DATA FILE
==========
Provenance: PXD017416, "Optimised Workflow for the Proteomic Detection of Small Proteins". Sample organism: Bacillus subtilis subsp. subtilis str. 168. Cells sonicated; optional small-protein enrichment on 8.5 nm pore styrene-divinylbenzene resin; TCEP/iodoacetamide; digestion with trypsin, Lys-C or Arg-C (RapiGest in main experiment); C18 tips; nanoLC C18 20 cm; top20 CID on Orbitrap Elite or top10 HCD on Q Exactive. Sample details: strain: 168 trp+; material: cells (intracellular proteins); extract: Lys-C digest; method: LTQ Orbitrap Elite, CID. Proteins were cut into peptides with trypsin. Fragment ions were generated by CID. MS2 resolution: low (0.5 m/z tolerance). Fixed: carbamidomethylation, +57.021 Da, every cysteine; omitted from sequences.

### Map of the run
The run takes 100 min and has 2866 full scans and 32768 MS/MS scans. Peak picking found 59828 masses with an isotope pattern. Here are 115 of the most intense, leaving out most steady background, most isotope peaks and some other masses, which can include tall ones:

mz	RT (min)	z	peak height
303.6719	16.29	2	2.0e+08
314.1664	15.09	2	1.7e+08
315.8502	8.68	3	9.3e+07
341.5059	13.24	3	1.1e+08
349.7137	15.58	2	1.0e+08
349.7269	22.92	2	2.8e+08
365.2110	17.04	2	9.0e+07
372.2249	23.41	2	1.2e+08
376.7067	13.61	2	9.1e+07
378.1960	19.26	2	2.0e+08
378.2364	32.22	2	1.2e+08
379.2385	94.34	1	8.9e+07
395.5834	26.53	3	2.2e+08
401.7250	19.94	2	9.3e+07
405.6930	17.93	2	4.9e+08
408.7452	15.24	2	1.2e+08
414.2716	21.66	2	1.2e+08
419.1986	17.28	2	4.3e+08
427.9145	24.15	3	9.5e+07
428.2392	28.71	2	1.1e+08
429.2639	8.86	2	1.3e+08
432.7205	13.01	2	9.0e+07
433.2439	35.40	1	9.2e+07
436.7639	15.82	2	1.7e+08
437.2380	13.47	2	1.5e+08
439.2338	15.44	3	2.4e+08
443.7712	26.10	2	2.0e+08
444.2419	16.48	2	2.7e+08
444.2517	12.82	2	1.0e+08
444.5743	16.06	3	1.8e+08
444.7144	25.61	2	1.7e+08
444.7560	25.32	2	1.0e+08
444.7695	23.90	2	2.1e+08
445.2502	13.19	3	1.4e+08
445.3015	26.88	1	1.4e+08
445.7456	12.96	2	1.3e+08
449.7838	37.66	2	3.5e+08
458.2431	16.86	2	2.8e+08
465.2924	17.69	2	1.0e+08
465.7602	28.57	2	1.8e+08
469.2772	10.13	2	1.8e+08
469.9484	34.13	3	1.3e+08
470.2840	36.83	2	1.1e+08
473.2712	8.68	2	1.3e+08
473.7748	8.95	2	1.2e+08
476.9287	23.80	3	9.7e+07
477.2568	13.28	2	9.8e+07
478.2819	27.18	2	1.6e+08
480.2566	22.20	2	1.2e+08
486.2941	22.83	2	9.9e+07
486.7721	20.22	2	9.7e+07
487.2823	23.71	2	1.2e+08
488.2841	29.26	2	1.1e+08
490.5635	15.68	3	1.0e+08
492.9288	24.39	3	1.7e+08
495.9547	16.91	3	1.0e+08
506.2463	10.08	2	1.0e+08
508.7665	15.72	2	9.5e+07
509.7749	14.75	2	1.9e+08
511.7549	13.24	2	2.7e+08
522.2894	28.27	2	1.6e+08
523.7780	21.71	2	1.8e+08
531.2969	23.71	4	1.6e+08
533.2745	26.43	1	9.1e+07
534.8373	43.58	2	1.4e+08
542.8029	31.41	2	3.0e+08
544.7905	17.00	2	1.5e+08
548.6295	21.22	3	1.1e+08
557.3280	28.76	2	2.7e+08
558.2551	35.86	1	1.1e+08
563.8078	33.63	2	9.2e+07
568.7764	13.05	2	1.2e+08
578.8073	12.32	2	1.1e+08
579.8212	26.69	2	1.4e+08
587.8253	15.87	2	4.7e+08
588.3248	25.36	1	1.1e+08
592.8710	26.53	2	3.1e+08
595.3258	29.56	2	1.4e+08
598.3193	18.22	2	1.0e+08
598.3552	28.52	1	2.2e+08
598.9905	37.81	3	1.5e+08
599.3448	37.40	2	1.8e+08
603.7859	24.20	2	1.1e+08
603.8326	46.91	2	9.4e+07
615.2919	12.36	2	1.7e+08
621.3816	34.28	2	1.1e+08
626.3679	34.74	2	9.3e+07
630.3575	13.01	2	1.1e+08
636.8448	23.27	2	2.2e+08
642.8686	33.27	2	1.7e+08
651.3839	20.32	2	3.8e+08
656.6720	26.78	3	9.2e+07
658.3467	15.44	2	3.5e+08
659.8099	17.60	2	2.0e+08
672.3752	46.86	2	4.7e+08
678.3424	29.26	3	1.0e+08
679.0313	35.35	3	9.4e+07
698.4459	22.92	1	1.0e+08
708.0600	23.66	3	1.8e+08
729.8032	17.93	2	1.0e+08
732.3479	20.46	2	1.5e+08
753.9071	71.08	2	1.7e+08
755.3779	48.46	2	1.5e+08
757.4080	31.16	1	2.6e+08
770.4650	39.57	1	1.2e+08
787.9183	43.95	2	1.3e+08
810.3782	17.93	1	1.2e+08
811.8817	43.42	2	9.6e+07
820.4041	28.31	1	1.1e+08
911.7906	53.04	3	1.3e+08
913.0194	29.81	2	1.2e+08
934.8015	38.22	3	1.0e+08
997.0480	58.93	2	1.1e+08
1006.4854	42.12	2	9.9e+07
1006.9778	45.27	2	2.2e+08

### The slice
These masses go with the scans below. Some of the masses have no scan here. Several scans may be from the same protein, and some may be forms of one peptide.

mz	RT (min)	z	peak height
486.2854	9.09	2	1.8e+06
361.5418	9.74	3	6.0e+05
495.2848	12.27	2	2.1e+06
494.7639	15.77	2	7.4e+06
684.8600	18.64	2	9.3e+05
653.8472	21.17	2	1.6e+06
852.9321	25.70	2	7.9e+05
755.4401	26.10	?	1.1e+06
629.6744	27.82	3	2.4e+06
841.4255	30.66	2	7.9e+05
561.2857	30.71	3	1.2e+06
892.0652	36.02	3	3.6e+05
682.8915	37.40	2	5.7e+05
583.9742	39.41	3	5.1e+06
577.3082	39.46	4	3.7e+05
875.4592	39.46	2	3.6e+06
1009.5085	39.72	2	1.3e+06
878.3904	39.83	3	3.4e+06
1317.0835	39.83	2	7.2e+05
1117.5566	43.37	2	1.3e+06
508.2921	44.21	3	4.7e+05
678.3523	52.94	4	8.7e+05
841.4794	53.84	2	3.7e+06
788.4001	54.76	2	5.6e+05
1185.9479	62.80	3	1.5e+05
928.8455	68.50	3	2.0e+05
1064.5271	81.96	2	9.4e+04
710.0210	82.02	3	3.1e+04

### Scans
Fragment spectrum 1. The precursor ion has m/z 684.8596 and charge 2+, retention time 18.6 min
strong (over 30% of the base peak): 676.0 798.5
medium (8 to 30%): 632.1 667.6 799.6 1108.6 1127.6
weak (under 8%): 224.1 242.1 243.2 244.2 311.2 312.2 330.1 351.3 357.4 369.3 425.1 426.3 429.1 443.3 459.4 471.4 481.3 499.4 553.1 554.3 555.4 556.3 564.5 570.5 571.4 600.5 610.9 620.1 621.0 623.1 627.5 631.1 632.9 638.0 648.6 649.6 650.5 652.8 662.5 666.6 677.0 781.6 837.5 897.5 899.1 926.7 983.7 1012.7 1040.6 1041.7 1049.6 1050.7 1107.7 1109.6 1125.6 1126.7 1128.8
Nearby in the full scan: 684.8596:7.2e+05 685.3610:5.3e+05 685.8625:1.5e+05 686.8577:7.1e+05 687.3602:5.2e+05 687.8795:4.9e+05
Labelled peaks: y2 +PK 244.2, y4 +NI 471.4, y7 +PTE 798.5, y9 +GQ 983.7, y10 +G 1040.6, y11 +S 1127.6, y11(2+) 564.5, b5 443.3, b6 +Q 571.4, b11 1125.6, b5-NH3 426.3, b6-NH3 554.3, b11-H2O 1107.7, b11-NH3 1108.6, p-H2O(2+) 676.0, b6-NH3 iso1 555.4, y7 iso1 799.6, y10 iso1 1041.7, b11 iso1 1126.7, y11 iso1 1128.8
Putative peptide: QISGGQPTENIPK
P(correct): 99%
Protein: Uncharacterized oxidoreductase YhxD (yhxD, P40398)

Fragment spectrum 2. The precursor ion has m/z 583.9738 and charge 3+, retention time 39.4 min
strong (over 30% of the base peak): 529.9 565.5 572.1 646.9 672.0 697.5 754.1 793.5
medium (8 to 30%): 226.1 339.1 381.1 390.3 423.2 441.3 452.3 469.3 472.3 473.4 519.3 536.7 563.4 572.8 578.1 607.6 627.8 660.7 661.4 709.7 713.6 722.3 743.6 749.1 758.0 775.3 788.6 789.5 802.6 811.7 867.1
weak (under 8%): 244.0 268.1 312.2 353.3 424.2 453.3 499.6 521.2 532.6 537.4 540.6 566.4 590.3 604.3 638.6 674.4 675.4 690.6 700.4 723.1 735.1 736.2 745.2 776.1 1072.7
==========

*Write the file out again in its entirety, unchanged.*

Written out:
Provenance: PXD017416, "Optimised Workflow for the Proteomic Detection of Small Proteins". Sample organism: Bacillus subtilis subsp. subtilis str. 168. Cells sonicated; optional small-protein enrichment on 8.5 nm pore styrene-divinylbenzene resin; TCEP/iodoacetamide; digestion with trypsin, Lys-C or Arg-C (RapiGest in main experiment); C18 tips; nanoLC C18 20 cm; top20 CID on Orbitrap Elite or top10 HCD on Q Exactive. Sample details: strain: 168 trp+; material: cells (intracellular proteins); extract: Lys-C digest; method: LTQ Orbitrap Elite, CID. Proteins were cut into peptides with trypsin. Fragment ions were generated by CID. MS2 resolution: low (0.5 m/z tolerance). Fixed: carbamidomethylation, +57.021 Da, every cysteine; omitted from sequences.

### Map of the run
The run takes 100 min and has 2866 full scans and 32768 MS/MS scans. Peak picking found 59828 masses with an isotope pattern. Here are 115 of the most intense, leaving out most steady background, most isotope peaks and some other masses, which can include tall ones:

mz	RT (min)	z	peak height
303.6719	16.29	2	2.0e+08
314.1664	15.09	2	1.7e+08
315.8502	8.68	3	9.3e+07
341.5059	13.24	3	1.1e+08
349.7137	15.58	2	1.0e+08
349.7269	22.92	2	2.8e+08
365.2110	17.04	2	9.0e+07
372.2249	23.41	2	1.2e+08
376.7067	13.61	2	9.1e+07
378.1960	19.26	2	2.0e+08
378.2364	32.22	2	1.2e+08
379.2385	94.34	1	8.9e+07
395.5834	26.53	3	2.2e+08
401.7250	19.94	2	9.3e+07
405.6930	17.93	2	4.9e+08
408.7452	15.24	2	1.2e+08
414.2716	21.66	2	1.2e+08
419.1986	17.28	2	4.3e+08
427.9145	24.15	3	9.5e+07
428.2392	28.71	2	1.1e+08
429.2639	8.86	2	1.3e+08
432.7205	13.01	2	9.0e+07
433.2439	35.40	1	9.2e+07
436.7639	15.82	2	1.7e+08
437.2380	13.47	2	1.5e+08
439.2338	15.44	3	2.4e+08
443.7712	26.10	2	2.0e+08
444.2419	16.48	2	2.7e+08
444.2517	12.82	2	1.0e+08
444.5743	16.06	3	1.8e+08
444.7144	25.61	2	1.7e+08
444.7560	25.32	2	1.0e+08
444.7695	23.90	2	2.1e+08
445.2502	13.19	3	1.4e+08
445.3015	26.88	1	1.4e+08
445.7456	12.96	2	1.3e+08
449.7838	37.66	2	3.5e+08
458.2431	16.86	2	2.8e+08
465.2924	17.69	2	1.0e+08
465.7602	28.57	2	1.8e+08
469.2772	10.13	2	1.8e+08
469.9484	34.13	3	1.3e+08
470.2840	36.83	2	1.1e+08
473.2712	8.68	2	1.3e+08
473.7748	8.95	2	1.2e+08
476.9287	23.80	3	9.7e+07
477.2568	13.28	2	9.8e+07
478.2819	27.18	2	1.6e+08
480.2566	22.20	2	1.2e+08
486.2941	22.83	2	9.9e+07
486.7721	20.22	2	9.7e+07
487.2823	23.71	2	1.2e+08
488.2841	29.26	2	1.1e+08
490.5635	15.68	3	1.0e+08
492.9288	24.39	3	1.7e+08
495.9547	16.91	3	1.0e+08
506.2463	10.08	2	1.0e+08
508.7665	15.72	2	9.5e+07
509.7749	14.75	2	1.9e+08
511.7549	13.24	2	2.7e+08
522.2894	28.27	2	1.6e+08
523.7780	21.71	2	1.8e+08
531.2969	23.71	4	1.6e+08
533.2745	26.43	1	9.1e+07
534.8373	43.58	2	1.4e+08
542.8029	31.41	2	3.0e+08
544.7905	17.00	2	1.5e+08
548.6295	21.22	3	1.1e+08
557.3280	28.76	2	2.7e+08
558.2551	35.86	1	1.1e+08
563.8078	33.63	2	9.2e+07
568.7764	13.05	2	1.2e+08
578.8073	12.32	2	1.1e+08
579.8212	26.69	2	1.4e+08
587.8253	15.87	2	4.7e+08
588.3248	25.36	1	1.1e+08
592.8710	26.53	2	3.1e+08
595.3258	29.56	2	1.4e+08
598.3193	18.22	2	1.0e+08
598.3552	28.52	1	2.2e+08
598.9905	37.81	3	1.5e+08
599.3448	37.40	2	1.8e+08
603.7859	24.20	2	1.1e+08
603.8326	46.91	2	9.4e+07
615.2919	12.36	2	1.7e+08
621.3816	34.28	2	1.1e+08
626.3679	34.74	2	9.3e+07
630.3575	13.01	2	1.1e+08
636.8448	23.27	2	2.2e+08
642.8686	33.27	2	1.7e+08
651.3839	20.32	2	3.8e+08
656.6720	26.78	3	9.2e+07
658.3467	15.44	2	3.5e+08
659.8099	17.60	2	2.0e+08
672.3752	46.86	2	4.7e+08
678.3424	29.26	3	1.0e+08
679.0313	35.35	3	9.4e+07
698.4459	22.92	1	1.0e+08
708.0600	23.66	3	1.8e+08
729.8032	17.93	2	1.0e+08
732.3479	20.46	2	1.5e+08
753.9071	71.08	2	1.7e+08
755.3779	48.46	2	1.5e+08
757.4080	31.16	1	2.6e+08
770.4650	39.57	1	1.2e+08
787.9183	43.95	2	1.3e+08
810.3782	17.93	1	1.2e+08
811.8817	43.42	2	9.6e+07
820.4041	28.31	1	1.1e+08
911.7906	53.04	3	1.3e+08
913.0194	29.81	2	1.2e+08
934.8015	38.22	3	1.0e+08
997.0480	58.93	2	1.1e+08
1006.4854	42.12	2	9.9e+07
1006.9778	45.27	2	2.2e+08

### The slice
These masses go with the scans below. Some of the masses have no scan here. Several scans may be from the same protein, and some may be forms of one peptide.

mz	RT (min)	z	peak height
486.2854	9.09	2	1.8e+06
361.5418	9.74	3	6.0e+05
495.2848	12.27	2	2.1e+06
494.7639	15.77	2	7.4e+06
684.8600	18.64	2	9.3e+05
653.8472	21.17	2	1.6e+06
852.9321	25.70	2	7.9e+05
755.4401	26.10	?	1.1e+06
629.6744	27.82	3	2.4e+06
841.4255	30.66	2	7.9e+05
561.2857	30.71	3	1.2e+06
892.0652	36.02	3	3.6e+05
682.8915	37.40	2	5.7e+05
583.9742	39.41	3	5.1e+06
577.3082	39.46	4	3.7e+05
875.4592	39.46	2	3.6e+06
1009.5085	39.72	2	1.3e+06
878.3904	39.83	3	3.4e+06
1317.0835	39.83	2	7.2e+05
1117.5566	43.37	2	1.3e+06
508.2921	44.21	3	4.7e+05
678.3523	52.94	4	8.7e+05
841.4794	53.84	2	3.7e+06
788.4001	54.76	2	5.6e+05
1185.9479	62.80	3	1.5e+05
928.8455	68.50	3	2.0e+05
1064.5271	81.96	2	9.4e+04
710.0210	82.02	3	3.1e+04

### Scans
Fragment spectrum 1. The precursor ion has m/z 684.8596 and charge 2+, retention time 18.6 min
strong (over 30% of the base peak): 676.0 798.5
medium (8 to 30%): 632.1 667.6 799.6 1108.6 1127.6
weak (under 8%): 224.1 242.1 243.2 244.2 311.2 312.2 330.1 351.3 357.4 369.3 425.1 426.3 429.1 443.3 459.4 471.4 481.3 499.4 553.1 554.3 555.4 556.3 564.5 570.5 571.4 600.5 610.9 620.1 621.0 623.1 627.5 631.1 632.9 638.0 648.6 649.6 650.5 652.8 662.5 666.6 677.0 781.6 837.5 897.5 899.1 926.7 983.7 1012.7 1040.6 1041.7 1049.6 1050.7 1107.7 1109.6 1125.6 1126.7 1128.8
Nearby in the full scan: 684.8596:7.2e+05 685.3610:5.3e+05 685.8625:1.5e+05 686.8577:7.1e+05 687.3602:5.2e+05 687.8795:4.9e+05
Labelled peaks: y2 +PK 244.2, y4 +NI 471.4, y7 +PTE 798.5, y9 +GQ 983.7, y10 +G 1040.6, y11 +S 1127.6, y11(2+) 564.5, b5 443.3, b6 +Q 571.4, b11 1125.6, b5-NH3 426.3, b6-NH3 554.3, b11-H2O 1107.7, b11-NH3 1108.6, p-H2O(2+) 676.0, b6-NH3 iso1 555.4, y7 iso1 799.6, y10 iso1 1041.7, b11 iso1 1126.7, y11 iso1 1128.8
Putative peptide: QISGGQPTENIPK
P(correct): 99%
Protein: Uncharacterized oxidoreductase YhxD (yhxD, P40398)

Fragment spectrum 2. The precursor ion has m/z 583.9738 and charge 3+, retention time 39.4 min
strong (over 30% of the base peak): 529.9 565.5 572.1 646.9 672.0 697.5 754.1 793.5
medium (8 to 30%): 226.1 339.1 381.1 390.3 423.2 441.3 452.3 469.3 472.3 473.4 519.3 536.7 563.4 572.8 578.1 607.6 627.8 660.7 661.4 709.7 713.6 722.3 743.6 749.1 758.0 775.3 788.6 789.5 802.6 811.7 867.1
weak (under 8%): 244.0 268.1 312.2 353.3 424.2 453.3 499.6 521.2 532.6 537.4 540.6 566.4 590.3 604.3 638.6 674.4 675.4 690.6 700.4 723.1 735.1 736.2 745.2 776.1 1072.7